Chest Published online September 17, 2021 | https://journal.chestnet.org/article/S0012-3692(21)03861-7/fulltext
Digest author(s): Dries Testelmans | 20 June, 2022
Obstructive sleep apnea (OSA) has major negative consequences on cardiovascular diseases, increases traffic and work accidents due to daytime sleepiness and fatigue, and reduces quality of life. Positive airway pressure therapy, the leading treatment, is poorly tolerated in a significant proportion of patients. Efforts to develop pharmacological therapies for the treatment of OSA have accelerated over the last two decades, but currently no pharmacological intervention has been approved for clinical use. In presence of a narrow upper airway, key contributors to OSA include low arousal threshold, a high ventilatory control instability (loop gain) and a reduced pharyngeal dilator muscle tone and responsiveness during sleep, possibly due to the loss of noradrenergic drive and enhanced muscarinic influences to upper airway muscles during sleep compared to wakefulness.
This study is a 1-week randomized, placebo-controlled, double-blind, crossover trial to evaluate the efficacy of the noradrenergic reboxetine in combination with an antimuscarinic oxybutynin. The primary outcome was the change in apnoea-hypopnoea index (AHI) from baseline. Secondary outcomes were oxygen desaturation indices including hypoxic burden, response rate and vigilance tests.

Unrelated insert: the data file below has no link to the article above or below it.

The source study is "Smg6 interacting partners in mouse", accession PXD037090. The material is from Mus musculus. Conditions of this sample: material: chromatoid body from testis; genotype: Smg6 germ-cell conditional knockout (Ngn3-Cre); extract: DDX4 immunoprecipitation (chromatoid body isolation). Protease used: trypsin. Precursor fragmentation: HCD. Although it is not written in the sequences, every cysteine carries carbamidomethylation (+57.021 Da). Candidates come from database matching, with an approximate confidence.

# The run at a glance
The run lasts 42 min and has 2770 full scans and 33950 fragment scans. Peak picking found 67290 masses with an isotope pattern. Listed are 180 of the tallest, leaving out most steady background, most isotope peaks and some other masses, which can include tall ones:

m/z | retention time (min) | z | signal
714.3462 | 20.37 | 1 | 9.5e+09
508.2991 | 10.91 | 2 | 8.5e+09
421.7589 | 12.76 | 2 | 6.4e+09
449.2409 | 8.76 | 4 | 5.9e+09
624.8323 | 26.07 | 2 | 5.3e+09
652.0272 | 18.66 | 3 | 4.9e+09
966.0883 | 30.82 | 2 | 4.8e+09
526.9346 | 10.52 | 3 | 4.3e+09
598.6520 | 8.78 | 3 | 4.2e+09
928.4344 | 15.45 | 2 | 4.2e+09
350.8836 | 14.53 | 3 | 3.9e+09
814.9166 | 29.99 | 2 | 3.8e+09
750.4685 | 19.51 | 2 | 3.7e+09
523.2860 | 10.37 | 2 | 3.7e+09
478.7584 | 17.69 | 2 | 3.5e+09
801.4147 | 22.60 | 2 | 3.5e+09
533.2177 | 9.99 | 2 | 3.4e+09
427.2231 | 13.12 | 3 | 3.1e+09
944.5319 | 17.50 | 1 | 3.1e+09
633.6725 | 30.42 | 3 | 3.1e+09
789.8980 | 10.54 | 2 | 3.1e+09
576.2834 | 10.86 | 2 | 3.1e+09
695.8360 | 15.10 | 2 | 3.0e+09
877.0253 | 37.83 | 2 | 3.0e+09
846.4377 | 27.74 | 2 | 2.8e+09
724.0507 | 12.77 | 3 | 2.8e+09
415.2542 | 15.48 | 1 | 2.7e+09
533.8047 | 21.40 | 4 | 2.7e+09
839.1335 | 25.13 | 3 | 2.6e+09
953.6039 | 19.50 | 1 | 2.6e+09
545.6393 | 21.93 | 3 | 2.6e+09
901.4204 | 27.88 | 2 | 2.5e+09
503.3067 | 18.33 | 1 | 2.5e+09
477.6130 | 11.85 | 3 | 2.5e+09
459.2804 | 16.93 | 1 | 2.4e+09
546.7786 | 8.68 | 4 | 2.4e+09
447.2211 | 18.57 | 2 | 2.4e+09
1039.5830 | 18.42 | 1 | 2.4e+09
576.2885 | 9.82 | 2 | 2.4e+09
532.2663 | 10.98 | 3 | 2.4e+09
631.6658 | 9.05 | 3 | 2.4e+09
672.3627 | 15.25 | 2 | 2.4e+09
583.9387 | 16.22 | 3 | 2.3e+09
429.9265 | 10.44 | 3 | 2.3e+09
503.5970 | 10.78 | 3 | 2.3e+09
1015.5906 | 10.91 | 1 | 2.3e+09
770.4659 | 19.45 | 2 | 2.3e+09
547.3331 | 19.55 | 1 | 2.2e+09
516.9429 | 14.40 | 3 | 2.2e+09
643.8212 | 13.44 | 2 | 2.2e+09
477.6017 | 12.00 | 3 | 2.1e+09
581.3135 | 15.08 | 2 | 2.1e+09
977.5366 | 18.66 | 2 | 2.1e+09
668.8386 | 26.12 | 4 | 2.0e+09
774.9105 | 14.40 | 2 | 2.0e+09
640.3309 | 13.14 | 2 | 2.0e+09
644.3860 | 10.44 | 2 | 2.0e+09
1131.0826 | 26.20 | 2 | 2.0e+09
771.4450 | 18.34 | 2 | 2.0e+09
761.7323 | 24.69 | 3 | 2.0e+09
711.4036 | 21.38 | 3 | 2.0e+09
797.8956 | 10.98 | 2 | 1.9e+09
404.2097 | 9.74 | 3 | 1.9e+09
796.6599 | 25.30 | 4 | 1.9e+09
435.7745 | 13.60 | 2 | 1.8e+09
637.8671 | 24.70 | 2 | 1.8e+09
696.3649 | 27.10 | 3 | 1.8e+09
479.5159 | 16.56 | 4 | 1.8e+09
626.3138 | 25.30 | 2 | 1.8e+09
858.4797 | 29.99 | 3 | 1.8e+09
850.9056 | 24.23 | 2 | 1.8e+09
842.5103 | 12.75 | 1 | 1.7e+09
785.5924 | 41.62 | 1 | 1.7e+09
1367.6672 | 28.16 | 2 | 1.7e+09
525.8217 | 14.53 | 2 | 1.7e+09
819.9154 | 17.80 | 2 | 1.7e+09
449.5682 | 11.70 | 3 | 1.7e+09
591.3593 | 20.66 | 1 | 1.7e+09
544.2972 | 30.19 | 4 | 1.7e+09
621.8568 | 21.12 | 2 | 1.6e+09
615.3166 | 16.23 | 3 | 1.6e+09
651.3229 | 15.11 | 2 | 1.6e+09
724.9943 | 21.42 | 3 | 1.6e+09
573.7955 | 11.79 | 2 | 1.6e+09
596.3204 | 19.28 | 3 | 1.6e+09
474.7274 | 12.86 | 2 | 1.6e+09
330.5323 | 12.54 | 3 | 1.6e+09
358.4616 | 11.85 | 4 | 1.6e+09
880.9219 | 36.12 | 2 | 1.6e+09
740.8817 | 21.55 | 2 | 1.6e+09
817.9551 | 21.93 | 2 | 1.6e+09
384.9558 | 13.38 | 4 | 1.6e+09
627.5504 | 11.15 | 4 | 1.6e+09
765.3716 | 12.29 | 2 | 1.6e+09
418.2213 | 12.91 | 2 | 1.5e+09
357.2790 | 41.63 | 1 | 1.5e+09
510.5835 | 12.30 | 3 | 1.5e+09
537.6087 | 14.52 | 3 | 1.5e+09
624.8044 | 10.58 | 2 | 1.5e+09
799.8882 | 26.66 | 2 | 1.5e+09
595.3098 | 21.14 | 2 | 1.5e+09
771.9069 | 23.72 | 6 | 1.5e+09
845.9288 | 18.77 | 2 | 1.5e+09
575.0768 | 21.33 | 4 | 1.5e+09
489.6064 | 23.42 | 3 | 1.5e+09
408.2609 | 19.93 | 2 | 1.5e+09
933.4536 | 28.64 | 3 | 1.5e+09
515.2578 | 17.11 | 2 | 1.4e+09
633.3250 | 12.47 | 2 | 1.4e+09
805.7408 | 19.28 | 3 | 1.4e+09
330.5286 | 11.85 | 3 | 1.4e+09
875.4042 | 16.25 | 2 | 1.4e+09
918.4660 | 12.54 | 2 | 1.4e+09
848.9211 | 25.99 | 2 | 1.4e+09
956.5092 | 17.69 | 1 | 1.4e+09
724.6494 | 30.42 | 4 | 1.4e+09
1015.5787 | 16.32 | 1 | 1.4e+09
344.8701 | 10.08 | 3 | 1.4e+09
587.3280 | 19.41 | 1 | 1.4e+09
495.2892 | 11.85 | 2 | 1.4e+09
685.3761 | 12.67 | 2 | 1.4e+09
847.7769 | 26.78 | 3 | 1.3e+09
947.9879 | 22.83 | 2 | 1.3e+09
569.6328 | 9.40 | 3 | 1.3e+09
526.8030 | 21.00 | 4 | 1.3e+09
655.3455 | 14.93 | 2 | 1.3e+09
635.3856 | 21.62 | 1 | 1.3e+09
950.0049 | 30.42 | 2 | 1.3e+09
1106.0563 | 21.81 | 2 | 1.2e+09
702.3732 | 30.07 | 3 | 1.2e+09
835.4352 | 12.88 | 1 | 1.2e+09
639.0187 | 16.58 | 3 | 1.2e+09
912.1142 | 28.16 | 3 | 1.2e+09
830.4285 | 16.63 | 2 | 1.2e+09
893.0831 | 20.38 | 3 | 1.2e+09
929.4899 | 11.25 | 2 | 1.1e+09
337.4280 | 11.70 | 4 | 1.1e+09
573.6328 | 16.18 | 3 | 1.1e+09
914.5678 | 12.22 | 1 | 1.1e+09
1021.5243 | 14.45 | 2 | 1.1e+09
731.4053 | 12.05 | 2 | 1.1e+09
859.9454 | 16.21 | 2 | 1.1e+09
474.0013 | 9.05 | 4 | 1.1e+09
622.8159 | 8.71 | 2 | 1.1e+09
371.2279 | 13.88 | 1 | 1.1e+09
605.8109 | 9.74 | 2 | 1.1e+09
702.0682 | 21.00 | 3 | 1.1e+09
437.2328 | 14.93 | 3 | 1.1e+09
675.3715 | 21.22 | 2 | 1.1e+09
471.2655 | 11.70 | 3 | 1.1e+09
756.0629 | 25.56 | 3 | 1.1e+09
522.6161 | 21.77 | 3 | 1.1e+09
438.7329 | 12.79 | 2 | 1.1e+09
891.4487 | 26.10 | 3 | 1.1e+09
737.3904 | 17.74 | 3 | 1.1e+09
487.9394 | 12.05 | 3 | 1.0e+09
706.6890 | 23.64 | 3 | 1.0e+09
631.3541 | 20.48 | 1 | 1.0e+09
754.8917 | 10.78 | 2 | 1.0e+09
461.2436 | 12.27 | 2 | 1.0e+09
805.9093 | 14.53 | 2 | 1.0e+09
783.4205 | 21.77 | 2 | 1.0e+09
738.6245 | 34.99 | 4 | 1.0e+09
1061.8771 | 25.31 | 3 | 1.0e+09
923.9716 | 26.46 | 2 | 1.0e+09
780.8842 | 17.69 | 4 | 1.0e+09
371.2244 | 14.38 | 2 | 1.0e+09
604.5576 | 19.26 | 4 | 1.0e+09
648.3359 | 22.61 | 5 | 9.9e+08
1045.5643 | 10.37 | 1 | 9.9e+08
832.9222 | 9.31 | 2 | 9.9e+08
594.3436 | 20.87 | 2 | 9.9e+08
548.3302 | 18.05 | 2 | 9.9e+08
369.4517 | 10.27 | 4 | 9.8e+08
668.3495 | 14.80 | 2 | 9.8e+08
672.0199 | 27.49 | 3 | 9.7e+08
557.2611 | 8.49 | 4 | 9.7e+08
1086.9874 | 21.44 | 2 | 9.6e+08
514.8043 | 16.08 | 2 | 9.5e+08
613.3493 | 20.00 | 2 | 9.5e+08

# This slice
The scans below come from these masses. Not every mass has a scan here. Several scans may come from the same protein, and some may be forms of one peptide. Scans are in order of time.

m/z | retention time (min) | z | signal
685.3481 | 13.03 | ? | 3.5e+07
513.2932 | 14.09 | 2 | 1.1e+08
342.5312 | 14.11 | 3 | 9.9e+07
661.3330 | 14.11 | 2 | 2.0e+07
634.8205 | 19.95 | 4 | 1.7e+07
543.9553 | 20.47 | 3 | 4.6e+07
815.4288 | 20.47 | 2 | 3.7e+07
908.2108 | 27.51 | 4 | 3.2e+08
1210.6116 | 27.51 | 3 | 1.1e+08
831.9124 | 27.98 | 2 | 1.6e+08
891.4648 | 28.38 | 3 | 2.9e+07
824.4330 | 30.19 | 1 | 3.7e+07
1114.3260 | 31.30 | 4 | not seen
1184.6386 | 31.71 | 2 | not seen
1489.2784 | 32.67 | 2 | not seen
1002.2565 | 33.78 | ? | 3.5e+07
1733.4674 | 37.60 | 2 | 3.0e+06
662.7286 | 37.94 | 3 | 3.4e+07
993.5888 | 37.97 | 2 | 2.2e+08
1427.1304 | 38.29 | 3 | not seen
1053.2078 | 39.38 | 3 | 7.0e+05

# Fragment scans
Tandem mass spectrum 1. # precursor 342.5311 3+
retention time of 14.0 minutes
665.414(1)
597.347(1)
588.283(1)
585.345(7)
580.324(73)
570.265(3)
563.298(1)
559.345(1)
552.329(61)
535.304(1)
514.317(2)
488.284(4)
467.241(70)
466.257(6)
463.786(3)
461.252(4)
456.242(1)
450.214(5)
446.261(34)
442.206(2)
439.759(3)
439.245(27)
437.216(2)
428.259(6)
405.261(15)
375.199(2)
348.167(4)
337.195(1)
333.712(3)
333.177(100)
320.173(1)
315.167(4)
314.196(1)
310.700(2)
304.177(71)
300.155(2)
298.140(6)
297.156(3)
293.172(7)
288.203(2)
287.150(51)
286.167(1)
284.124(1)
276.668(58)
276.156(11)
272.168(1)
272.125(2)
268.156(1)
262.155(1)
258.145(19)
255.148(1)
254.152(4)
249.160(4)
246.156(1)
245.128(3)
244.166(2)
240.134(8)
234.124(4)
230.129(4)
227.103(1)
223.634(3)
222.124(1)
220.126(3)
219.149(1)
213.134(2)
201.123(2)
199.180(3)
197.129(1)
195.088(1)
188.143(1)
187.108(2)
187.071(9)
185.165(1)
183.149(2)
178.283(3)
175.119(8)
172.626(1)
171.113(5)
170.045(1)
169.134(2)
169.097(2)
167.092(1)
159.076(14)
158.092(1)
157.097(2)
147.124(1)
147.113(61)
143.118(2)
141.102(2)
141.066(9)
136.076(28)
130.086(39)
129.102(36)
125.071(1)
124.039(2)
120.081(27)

Sixteen patients were enrolled in the trial and were administered for one week reboxetine 4mg plus oxybutynin 5mg. On average, OSA severity was reduced by 60%. Response rate based on the percentage of subjects with a ≥50% reduction of AHI from baseline was 81% for drug combination versus 13% for placebo (p<0.001). Reboxetine plus oxybutynin also increased oxygen saturation during the night and improved daytime vigilance, evaluated with a 3-minutes psychomotor vigilance test. Compared to placebo, reboxetine plus oxybutynin increased muscle compensation by 30% from baseline, supporting the effect of this combination on upper airway dilator muscle activation.
This manuscript published in Chest showed for the first time that repeated doses of the combination of noradrenergic and anti-muscarinic drugs are efficacious for the alleviation of OSA. Acute effects exhibited on the first night were sustained at the end of the week. While subjective sleepiness was not reduced in this population, objective psychomotor vigilance test showed promising signs of improvement without major safety issues. These results provide strong pilot data to increase research efforts to design larger and longer studies testing these drugs as a pharmacological therapy for OSA patients and increase treatment options especially for those who experience difficulties with CPAP.